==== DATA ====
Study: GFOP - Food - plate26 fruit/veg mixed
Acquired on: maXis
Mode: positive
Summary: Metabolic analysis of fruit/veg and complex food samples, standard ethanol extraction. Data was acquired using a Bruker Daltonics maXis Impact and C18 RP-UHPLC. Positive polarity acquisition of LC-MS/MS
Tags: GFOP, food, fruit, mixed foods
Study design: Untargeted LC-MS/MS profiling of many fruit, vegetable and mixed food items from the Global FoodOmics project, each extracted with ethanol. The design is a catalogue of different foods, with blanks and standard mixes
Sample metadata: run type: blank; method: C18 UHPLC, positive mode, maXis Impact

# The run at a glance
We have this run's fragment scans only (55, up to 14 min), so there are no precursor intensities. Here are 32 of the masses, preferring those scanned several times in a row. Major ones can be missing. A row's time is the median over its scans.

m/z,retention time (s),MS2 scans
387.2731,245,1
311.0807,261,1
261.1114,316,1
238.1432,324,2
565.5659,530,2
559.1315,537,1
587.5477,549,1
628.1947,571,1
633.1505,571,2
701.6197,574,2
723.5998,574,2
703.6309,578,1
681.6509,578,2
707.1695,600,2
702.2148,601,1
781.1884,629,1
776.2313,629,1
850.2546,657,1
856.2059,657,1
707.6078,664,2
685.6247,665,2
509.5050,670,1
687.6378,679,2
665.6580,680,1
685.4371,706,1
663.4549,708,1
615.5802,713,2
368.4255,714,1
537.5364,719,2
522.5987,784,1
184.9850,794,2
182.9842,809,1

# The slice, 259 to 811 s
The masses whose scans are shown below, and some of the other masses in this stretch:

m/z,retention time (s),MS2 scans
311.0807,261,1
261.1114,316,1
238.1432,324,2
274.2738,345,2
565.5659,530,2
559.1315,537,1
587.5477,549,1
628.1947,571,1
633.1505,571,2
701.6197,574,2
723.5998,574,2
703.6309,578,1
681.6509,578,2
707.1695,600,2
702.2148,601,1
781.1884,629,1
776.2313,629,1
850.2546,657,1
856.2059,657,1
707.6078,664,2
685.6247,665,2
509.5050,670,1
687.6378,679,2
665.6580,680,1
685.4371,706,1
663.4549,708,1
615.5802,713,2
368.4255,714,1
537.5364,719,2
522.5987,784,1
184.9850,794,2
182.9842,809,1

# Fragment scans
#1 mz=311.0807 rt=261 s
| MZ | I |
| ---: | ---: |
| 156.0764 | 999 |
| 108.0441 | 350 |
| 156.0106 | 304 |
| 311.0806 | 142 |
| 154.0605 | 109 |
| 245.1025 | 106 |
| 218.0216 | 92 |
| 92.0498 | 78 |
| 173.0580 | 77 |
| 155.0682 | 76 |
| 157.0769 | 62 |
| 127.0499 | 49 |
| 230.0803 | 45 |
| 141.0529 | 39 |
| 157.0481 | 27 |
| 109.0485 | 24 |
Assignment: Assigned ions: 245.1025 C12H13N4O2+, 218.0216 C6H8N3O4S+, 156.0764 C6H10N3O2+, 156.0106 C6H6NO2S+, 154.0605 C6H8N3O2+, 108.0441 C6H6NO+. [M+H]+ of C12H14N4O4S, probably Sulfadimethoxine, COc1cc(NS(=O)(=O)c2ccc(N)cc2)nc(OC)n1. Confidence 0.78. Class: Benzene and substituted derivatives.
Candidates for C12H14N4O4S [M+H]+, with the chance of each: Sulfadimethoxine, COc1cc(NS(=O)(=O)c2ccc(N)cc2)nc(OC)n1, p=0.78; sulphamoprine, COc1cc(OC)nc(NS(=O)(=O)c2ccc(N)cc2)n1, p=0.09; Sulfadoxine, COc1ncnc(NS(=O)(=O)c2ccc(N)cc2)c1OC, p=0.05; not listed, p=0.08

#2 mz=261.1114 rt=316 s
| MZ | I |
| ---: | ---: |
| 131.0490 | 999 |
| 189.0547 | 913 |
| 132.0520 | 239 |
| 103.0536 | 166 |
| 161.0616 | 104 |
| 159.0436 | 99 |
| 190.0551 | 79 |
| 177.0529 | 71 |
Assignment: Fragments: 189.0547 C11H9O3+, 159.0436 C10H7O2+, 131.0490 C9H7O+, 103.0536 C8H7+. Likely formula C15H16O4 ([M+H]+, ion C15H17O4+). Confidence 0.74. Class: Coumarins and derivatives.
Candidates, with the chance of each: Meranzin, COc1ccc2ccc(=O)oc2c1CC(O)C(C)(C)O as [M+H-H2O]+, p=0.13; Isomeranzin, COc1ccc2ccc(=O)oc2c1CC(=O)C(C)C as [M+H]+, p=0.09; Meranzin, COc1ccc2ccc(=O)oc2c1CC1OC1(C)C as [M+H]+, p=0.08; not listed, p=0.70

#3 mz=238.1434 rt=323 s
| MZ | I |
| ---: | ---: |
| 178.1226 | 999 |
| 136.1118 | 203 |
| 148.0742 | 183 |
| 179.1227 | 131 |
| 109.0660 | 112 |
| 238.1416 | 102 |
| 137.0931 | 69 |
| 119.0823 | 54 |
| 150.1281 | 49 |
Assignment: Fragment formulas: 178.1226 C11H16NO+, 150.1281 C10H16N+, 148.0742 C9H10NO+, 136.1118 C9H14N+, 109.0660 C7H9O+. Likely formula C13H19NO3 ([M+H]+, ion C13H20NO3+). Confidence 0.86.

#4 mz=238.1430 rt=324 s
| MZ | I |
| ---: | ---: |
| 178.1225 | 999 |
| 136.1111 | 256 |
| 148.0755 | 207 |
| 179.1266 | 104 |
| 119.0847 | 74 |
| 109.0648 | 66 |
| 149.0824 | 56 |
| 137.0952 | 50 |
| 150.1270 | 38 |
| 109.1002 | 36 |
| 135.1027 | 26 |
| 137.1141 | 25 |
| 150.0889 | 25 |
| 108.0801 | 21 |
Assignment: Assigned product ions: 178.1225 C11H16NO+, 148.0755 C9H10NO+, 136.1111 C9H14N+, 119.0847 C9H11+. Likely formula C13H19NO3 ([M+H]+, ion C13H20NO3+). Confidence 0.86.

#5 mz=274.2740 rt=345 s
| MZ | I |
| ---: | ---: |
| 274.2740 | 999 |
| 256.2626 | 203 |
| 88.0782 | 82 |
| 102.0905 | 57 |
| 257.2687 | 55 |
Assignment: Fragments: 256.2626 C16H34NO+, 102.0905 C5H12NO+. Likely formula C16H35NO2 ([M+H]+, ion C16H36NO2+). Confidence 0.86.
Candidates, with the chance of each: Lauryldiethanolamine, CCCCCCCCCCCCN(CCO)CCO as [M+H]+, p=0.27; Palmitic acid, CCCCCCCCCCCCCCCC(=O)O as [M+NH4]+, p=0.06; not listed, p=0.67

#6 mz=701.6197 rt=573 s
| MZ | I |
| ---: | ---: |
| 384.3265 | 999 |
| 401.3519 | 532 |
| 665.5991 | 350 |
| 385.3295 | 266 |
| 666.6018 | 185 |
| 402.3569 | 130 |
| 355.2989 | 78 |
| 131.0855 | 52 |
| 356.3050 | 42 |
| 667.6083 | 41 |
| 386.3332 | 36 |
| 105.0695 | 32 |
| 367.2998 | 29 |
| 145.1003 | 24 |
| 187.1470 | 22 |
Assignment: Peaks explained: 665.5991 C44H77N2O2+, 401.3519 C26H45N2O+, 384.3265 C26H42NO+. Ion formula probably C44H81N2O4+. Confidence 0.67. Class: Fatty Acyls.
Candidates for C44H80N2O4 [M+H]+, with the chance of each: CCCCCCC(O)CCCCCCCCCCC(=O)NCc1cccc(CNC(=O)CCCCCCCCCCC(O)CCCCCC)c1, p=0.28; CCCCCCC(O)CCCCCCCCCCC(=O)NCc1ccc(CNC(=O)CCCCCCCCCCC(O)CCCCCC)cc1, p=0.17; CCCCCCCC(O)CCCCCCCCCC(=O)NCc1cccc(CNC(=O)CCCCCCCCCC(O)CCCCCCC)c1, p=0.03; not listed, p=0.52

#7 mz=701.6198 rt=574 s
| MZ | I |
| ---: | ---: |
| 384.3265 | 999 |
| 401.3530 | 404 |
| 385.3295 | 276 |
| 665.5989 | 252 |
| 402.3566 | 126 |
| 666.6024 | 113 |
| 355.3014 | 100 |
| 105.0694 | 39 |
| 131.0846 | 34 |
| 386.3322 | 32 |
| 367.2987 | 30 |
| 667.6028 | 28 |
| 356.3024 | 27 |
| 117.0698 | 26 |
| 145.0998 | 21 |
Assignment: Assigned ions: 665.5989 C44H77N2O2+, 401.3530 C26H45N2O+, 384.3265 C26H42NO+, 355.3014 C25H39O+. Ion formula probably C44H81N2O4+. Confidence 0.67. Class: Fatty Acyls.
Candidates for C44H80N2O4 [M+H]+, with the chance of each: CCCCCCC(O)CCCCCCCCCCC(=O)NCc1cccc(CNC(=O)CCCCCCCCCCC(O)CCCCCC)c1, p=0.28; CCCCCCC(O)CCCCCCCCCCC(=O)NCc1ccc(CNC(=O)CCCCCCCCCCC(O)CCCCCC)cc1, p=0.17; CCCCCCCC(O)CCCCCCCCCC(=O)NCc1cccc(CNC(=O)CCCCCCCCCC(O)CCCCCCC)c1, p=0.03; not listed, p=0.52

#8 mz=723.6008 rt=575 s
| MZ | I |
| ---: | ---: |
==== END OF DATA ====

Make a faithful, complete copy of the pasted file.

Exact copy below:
Study: GFOP - Food - plate26 fruit/veg mixed
Acquired on: maXis
Mode: positive
Summary: Metabolic analysis of fruit/veg and complex food samples, standard ethanol extraction. Data was acquired using a Bruker Daltonics maXis Impact and C18 RP-UHPLC. Positive polarity acquisition of LC-MS/MS
Tags: GFOP, food, fruit, mixed foods
Study design: Untargeted LC-MS/MS profiling of many fruit, vegetable and mixed food items from the Global FoodOmics project, each extracted with ethanol. The design is a catalogue of different foods, with blanks and standard mixes
Sample metadata: run type: blank; method: C18 UHPLC, positive mode, maXis Impact

# The run at a glance
We have this run's fragment scans only (55, up to 14 min), so there are no precursor intensities. Here are 32 of the masses, preferring those scanned several times in a row. Major ones can be missing. A row's time is the median over its scans.

m/z,retention time (s),MS2 scans
387.2731,245,1
311.0807,261,1
261.1114,316,1
238.1432,324,2
565.5659,530,2
559.1315,537,1
587.5477,549,1
628.1947,571,1
633.1505,571,2
701.6197,574,2
723.5998,574,2
703.6309,578,1
681.6509,578,2
707.1695,600,2
702.2148,601,1
781.1884,629,1
776.2313,629,1
850.2546,657,1
856.2059,657,1
707.6078,664,2
685.6247,665,2
509.5050,670,1
687.6378,679,2
665.6580,680,1
685.4371,706,1
663.4549,708,1
615.5802,713,2
368.4255,714,1
537.5364,719,2
522.5987,784,1
184.9850,794,2
182.9842,809,1

# The slice, 259 to 811 s
The masses whose scans are shown below, and some of the other masses in this stretch:

m/z,retention time (s),MS2 scans
311.0807,261,1
261.1114,316,1
238.1432,324,2
274.2738,345,2
565.5659,530,2
559.1315,537,1
587.5477,549,1
628.1947,571,1
633.1505,571,2
701.6197,574,2
723.5998,574,2
703.6309,578,1
681.6509,578,2
707.1695,600,2
702.2148,601,1
781.1884,629,1
776.2313,629,1
850.2546,657,1
856.2059,657,1
707.6078,664,2
685.6247,665,2
509.5050,670,1
687.6378,679,2
665.6580,680,1
685.4371,706,1
663.4549,708,1
615.5802,713,2
368.4255,714,1
537.5364,719,2
522.5987,784,1
184.9850,794,2
182.9842,809,1

# Fragment scans
#1 mz=311.0807 rt=261 s
| MZ | I |
| ---: | ---: |
| 156.0764 | 999 |
| 108.0441 | 350 |
| 156.0106 | 304 |
| 311.0806 | 142 |
| 154.0605 | 109 |
| 245.1025 | 106 |
| 218.0216 | 92 |
| 92.0498 | 78 |
| 173.0580 | 77 |
| 155.0682 | 76 |
| 157.0769 | 62 |
| 127.0499 | 49 |
| 230.0803 | 45 |
| 141.0529 | 39 |
| 157.0481 | 27 |
| 109.0485 | 24 |
Assignment: Assigned ions: 245.1025 C12H13N4O2+, 218.0216 C6H8N3O4S+, 156.0764 C6H10N3O2+, 156.0106 C6H6NO2S+, 154.0605 C6H8N3O2+, 108.0441 C6H6NO+. [M+H]+ of C12H14N4O4S, probably Sulfadimethoxine, COc1cc(NS(=O)(=O)c2ccc(N)cc2)nc(OC)n1. Confidence 0.78. Class: Benzene and substituted derivatives.
Candidates for C12H14N4O4S [M+H]+, with the chance of each: Sulfadimethoxine, COc1cc(NS(=O)(=O)c2ccc(N)cc2)nc(OC)n1, p=0.78; sulphamoprine, COc1cc(OC)nc(NS(=O)(=O)c2ccc(N)cc2)n1, p=0.09; Sulfadoxine, COc1ncnc(NS(=O)(=O)c2ccc(N)cc2)c1OC, p=0.05; not listed, p=0.08

#2 mz=261.1114 rt=316 s
| MZ | I |
| ---: | ---: |
| 131.0490 | 999 |
| 189.0547 | 913 |
| 132.0520 | 239 |
| 103.0536 | 166 |
| 161.0616 | 104 |
| 159.0436 | 99 |
| 190.0551 | 79 |
| 177.0529 | 71 |
Assignment: Fragments: 189.0547 C11H9O3+, 159.0436 C10H7O2+, 131.0490 C9H7O+, 103.0536 C8H7+. Likely formula C15H16O4 ([M+H]+, ion C15H17O4+). Confidence 0.74. Class: Coumarins and derivatives.
Candidates, with the chance of each: Meranzin, COc1ccc2ccc(=O)oc2c1CC(O)C(C)(C)O as [M+H-H2O]+, p=0.13; Isomeranzin, COc1ccc2ccc(=O)oc2c1CC(=O)C(C)C as [M+H]+, p=0.09; Meranzin, COc1ccc2ccc(=O)oc2c1CC1OC1(C)C as [M+H]+, p=0.08; not listed, p=0.70

#3 mz=238.1434 rt=323 s
| MZ | I |
| ---: | ---: |
| 178.1226 | 999 |
| 136.1118 | 203 |
| 148.0742 | 183 |
| 179.1227 | 131 |
| 109.0660 | 112 |
| 238.1416 | 102 |
| 137.0931 | 69 |
| 119.0823 | 54 |
| 150.1281 | 49 |
Assignment: Fragment formulas: 178.1226 C11H16NO+, 150.1281 C10H16N+, 148.0742 C9H10NO+, 136.1118 C9H14N+, 109.0660 C7H9O+. Likely formula C13H19NO3 ([M+H]+, ion C13H20NO3+). Confidence 0.86.

#4 mz=238.1430 rt=324 s
| MZ | I |
| ---: | ---: |
| 178.1225 | 999 |
| 136.1111 | 256 |
| 148.0755 | 207 |
| 179.1266 | 104 |
| 119.0847 | 74 |
| 109.0648 | 66 |
| 149.0824 | 56 |
| 137.0952 | 50 |
| 150.1270 | 38 |
| 109.1002 | 36 |
| 135.1027 | 26 |
| 137.1141 | 25 |
| 150.0889 | 25 |
| 108.0801 | 21 |
Assignment: Assigned product ions: 178.1225 C11H16NO+, 148.0755 C9H10NO+, 136.1111 C9H14N+, 119.0847 C9H11+. Likely formula C13H19NO3 ([M+H]+, ion C13H20NO3+). Confidence 0.86.

#5 mz=274.2740 rt=345 s
| MZ | I |
| ---: | ---: |
| 274.2740 | 999 |
| 256.2626 | 203 |
| 88.0782 | 82 |
| 102.0905 | 57 |
| 257.2687 | 55 |
Assignment: Fragments: 256.2626 C16H34NO+, 102.0905 C5H12NO+. Likely formula C16H35NO2 ([M+H]+, ion C16H36NO2+). Confidence 0.86.
Candidates, with the chance of each: Lauryldiethanolamine, CCCCCCCCCCCCN(CCO)CCO as [M+H]+, p=0.27; Palmitic acid, CCCCCCCCCCCCCCCC(=O)O as [M+NH4]+, p=0.06; not listed, p=0.67

#6 mz=701.6197 rt=573 s
| MZ | I |
| ---: | ---: |
| 384.3265 | 999 |
| 401.3519 | 532 |
| 665.5991 | 350 |
| 385.3295 | 266 |
| 666.6018 | 185 |
| 402.3569 | 130 |
| 355.2989 | 78 |
| 131.0855 | 52 |
| 356.3050 | 42 |
| 667.6083 | 41 |
| 386.3332 | 36 |
| 105.0695 | 32 |
| 367.2998 | 29 |
| 145.1003 | 24 |
| 187.1470 | 22 |
Assignment: Peaks explained: 665.5991 C44H77N2O2+, 401.3519 C26H45N2O+, 384.3265 C26H42NO+. Ion formula probably C44H81N2O4+. Confidence 0.67. Class: Fatty Acyls.
Candidates for C44H80N2O4 [M+H]+, with the chance of each: CCCCCCC(O)CCCCCCCCCCC(=O)NCc1cccc(CNC(=O)CCCCCCCCCCC(O)CCCCCC)c1, p=0.28; CCCCCCC(O)CCCCCCCCCCC(=O)NCc1ccc(CNC(=O)CCCCCCCCCCC(O)CCCCCC)cc1, p=0.17; CCCCCCCC(O)CCCCCCCCCC(=O)NCc1cccc(CNC(=O)CCCCCCCCCC(O)CCCCCCC)c1, p=0.03; not listed, p=0.52

#7 mz=701.6198 rt=574 s
| MZ | I |
| ---: | ---: |
| 384.3265 | 999 |
| 401.3530 | 404 |
| 385.3295 | 276 |
| 665.5989 | 252 |
| 402.3566 | 126 |
| 666.6024 | 113 |
| 355.3014 | 100 |
| 105.0694 | 39 |
| 131.0846 | 34 |
| 386.3322 | 32 |
| 367.2987 | 30 |
| 667.6028 | 28 |
| 356.3024 | 27 |
| 117.0698 | 26 |
| 145.0998 | 21 |
Assignment: Assigned ions: 665.5989 C44H77N2O2+, 401.3530 C26H45N2O+, 384.3265 C26H42NO+, 355.3014 C25H39O+. Ion formula probably C44H81N2O4+. Confidence 0.67. Class: Fatty Acyls.
Candidates for C44H80N2O4 [M+H]+, with the chance of each: CCCCCCC(O)CCCCCCCCCCC(=O)NCc1cccc(CNC(=O)CCCCCCCCCCC(O)CCCCCC)c1, p=0.28; CCCCCCC(O)CCCCCCCCCCC(=O)NCc1ccc(CNC(=O)CCCCCCCCCCC(O)CCCCCC)cc1, p=0.17; CCCCCCCC(O)CCCCCCCCCC(=O)NCc1cccc(CNC(=O)CCCCCCCCCC(O)CCCCCCC)c1, p=0.03; not listed, p=0.52

#8 mz=723.6008 rt=575 s
| MZ | I |
| ---: | ---: |